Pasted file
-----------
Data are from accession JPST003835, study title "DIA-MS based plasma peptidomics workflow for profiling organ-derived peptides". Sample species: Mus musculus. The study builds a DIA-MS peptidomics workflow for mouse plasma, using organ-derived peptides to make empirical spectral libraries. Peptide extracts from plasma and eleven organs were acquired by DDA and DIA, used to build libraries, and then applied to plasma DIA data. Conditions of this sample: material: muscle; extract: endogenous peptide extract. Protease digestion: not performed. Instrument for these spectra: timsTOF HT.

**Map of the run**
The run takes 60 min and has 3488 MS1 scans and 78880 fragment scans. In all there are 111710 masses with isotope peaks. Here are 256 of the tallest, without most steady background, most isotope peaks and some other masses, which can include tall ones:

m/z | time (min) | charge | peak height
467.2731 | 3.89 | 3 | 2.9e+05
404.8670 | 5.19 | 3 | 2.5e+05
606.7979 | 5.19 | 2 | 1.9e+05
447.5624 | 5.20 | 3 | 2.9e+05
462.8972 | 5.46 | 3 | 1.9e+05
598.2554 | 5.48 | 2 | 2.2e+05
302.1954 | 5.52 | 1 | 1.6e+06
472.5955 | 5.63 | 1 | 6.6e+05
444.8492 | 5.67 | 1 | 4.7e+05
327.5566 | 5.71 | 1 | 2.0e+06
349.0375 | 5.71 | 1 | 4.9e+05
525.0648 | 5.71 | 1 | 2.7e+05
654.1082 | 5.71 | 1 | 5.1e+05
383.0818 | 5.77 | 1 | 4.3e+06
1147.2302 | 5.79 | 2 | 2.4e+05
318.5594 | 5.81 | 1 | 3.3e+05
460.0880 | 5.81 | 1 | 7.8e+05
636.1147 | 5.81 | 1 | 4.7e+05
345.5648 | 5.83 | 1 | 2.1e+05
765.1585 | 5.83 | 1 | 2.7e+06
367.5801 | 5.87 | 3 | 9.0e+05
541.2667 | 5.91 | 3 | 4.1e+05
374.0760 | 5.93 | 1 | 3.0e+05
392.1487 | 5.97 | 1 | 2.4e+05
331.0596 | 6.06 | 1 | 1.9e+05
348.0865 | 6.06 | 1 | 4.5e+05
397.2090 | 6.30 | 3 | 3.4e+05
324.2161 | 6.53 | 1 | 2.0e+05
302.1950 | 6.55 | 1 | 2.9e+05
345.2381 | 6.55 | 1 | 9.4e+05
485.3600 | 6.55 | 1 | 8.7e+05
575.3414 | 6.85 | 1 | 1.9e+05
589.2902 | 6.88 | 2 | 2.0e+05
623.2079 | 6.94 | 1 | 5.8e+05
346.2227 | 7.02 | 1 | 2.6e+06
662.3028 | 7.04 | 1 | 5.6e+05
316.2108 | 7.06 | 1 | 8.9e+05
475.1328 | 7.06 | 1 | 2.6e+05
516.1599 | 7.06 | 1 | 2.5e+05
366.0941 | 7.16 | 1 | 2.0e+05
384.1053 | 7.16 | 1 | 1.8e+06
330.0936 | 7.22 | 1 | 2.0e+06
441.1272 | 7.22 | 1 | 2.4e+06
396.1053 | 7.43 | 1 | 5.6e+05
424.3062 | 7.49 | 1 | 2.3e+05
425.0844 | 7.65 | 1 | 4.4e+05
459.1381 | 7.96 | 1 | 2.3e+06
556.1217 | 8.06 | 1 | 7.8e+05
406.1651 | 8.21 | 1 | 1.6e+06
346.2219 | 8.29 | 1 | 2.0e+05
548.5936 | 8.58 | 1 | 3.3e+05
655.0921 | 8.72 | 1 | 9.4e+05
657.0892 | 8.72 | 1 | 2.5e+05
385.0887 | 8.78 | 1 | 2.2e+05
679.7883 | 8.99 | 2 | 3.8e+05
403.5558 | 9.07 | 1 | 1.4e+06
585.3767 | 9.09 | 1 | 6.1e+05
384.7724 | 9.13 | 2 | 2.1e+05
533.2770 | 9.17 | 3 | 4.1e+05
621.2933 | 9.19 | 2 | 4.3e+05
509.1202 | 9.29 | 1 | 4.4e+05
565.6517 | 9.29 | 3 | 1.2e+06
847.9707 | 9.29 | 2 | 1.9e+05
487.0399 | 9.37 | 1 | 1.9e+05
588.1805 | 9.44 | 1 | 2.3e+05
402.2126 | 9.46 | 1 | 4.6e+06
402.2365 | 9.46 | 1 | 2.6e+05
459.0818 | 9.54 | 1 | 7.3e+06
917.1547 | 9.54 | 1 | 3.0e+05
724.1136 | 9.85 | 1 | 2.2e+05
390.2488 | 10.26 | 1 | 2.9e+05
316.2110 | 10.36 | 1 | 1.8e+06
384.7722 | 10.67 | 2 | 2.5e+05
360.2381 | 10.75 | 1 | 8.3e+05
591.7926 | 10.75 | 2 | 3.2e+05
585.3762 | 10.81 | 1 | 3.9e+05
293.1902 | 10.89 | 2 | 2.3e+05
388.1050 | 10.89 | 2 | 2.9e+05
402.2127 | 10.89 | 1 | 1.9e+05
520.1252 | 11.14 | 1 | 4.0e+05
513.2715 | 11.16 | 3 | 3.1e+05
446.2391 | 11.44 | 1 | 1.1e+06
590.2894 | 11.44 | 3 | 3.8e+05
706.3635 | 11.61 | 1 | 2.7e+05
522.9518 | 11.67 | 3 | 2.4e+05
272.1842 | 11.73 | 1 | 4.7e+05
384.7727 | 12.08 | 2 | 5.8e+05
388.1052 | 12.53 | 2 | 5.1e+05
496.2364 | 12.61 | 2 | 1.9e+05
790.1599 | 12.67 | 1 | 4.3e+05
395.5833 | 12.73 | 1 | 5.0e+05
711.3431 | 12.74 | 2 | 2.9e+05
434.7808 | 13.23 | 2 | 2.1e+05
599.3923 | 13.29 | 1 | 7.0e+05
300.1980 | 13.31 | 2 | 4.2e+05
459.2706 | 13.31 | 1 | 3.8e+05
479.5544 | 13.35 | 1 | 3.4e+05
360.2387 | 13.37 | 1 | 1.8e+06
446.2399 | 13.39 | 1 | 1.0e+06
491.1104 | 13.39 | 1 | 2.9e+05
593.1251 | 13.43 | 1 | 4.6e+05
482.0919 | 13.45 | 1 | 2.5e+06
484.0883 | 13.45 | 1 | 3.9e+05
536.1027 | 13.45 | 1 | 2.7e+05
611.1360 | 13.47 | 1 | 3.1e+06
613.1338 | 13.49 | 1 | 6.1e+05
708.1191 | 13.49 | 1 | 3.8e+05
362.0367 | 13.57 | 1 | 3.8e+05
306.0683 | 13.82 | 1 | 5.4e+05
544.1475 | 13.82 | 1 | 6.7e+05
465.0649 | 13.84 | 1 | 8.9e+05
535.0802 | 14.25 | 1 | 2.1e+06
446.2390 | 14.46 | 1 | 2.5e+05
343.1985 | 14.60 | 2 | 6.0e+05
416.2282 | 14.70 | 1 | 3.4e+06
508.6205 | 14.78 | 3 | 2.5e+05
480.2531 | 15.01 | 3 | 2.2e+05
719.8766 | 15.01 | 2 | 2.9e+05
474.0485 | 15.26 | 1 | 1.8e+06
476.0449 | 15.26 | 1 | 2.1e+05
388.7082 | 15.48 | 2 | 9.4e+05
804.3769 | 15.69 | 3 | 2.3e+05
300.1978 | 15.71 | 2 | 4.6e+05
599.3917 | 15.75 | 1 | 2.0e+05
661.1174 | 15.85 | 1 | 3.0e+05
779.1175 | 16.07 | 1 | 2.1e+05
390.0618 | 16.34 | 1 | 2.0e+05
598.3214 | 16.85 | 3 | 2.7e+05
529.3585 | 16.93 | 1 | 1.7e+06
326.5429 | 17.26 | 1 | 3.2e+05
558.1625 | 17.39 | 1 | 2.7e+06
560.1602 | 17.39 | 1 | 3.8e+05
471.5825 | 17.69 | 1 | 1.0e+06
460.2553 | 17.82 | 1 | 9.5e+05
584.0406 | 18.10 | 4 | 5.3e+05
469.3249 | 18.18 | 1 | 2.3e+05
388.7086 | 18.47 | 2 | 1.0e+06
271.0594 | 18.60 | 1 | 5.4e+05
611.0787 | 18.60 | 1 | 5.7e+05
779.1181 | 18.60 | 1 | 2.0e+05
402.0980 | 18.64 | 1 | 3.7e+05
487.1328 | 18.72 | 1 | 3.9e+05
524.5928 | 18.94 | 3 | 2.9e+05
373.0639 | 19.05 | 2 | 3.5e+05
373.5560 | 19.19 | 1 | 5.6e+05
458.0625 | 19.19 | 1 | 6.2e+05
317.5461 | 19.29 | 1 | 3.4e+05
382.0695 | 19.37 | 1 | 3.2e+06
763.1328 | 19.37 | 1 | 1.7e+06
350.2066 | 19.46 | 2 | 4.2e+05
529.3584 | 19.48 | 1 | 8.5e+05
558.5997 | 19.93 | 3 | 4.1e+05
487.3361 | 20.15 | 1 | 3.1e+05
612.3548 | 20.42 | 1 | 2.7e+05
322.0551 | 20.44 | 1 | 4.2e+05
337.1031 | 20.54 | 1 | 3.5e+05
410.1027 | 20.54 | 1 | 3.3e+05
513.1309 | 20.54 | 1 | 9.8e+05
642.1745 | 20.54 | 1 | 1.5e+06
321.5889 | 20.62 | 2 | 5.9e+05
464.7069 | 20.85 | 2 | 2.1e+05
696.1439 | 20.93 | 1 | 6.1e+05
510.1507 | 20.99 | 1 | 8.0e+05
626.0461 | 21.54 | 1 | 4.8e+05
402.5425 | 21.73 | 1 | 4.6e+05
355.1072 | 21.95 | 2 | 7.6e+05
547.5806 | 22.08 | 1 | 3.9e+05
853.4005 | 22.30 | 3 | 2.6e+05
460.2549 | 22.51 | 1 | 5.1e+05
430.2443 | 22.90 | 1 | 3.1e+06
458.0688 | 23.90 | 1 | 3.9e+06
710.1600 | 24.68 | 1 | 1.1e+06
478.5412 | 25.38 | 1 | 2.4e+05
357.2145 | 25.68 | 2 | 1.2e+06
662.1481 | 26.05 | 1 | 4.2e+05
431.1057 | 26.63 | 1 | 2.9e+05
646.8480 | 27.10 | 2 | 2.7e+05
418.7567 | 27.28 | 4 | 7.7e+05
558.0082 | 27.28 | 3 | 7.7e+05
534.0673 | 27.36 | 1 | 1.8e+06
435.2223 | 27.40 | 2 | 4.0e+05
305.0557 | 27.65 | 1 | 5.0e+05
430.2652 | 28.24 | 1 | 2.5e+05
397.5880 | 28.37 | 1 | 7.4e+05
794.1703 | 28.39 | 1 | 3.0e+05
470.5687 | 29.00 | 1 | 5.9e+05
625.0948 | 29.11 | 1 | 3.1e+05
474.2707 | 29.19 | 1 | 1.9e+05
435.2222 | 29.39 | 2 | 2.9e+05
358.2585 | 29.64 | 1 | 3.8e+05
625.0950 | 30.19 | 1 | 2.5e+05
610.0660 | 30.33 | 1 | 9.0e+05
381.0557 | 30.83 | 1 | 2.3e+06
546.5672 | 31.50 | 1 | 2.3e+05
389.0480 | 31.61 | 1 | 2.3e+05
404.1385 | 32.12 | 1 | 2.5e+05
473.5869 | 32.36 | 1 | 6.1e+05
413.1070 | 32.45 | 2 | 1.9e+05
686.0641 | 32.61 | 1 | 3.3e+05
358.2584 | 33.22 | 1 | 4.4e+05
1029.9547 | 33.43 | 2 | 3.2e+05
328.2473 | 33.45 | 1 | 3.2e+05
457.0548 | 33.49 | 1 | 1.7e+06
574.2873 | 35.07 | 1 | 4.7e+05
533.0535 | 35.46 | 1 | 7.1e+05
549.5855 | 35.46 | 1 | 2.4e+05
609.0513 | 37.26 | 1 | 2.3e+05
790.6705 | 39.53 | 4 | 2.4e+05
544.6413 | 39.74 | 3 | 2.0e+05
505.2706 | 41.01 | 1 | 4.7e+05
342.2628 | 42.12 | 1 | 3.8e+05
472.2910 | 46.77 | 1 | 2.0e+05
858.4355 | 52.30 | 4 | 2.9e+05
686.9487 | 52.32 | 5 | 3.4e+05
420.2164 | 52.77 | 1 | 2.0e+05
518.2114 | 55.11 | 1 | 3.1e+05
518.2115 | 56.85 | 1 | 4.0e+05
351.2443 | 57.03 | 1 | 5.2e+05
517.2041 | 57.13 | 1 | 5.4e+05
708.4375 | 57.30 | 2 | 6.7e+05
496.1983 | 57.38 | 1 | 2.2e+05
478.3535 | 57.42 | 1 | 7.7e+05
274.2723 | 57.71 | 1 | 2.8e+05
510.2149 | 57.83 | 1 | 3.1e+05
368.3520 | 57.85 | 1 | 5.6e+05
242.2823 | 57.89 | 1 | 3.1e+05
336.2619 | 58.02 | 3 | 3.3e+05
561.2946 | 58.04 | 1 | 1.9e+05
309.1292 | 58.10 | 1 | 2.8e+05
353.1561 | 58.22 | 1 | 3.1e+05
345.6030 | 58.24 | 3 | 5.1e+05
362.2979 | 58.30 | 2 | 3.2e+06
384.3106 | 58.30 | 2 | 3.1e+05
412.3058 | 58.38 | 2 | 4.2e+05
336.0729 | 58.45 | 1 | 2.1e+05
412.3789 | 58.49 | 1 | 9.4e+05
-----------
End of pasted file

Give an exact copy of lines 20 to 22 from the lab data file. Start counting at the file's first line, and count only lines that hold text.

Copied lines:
318.5594 | 5.81 | 1 | 3.3e+05
460.0880 | 5.81 | 1 | 7.8e+05
636.1147 | 5.81 | 1 | 4.7e+05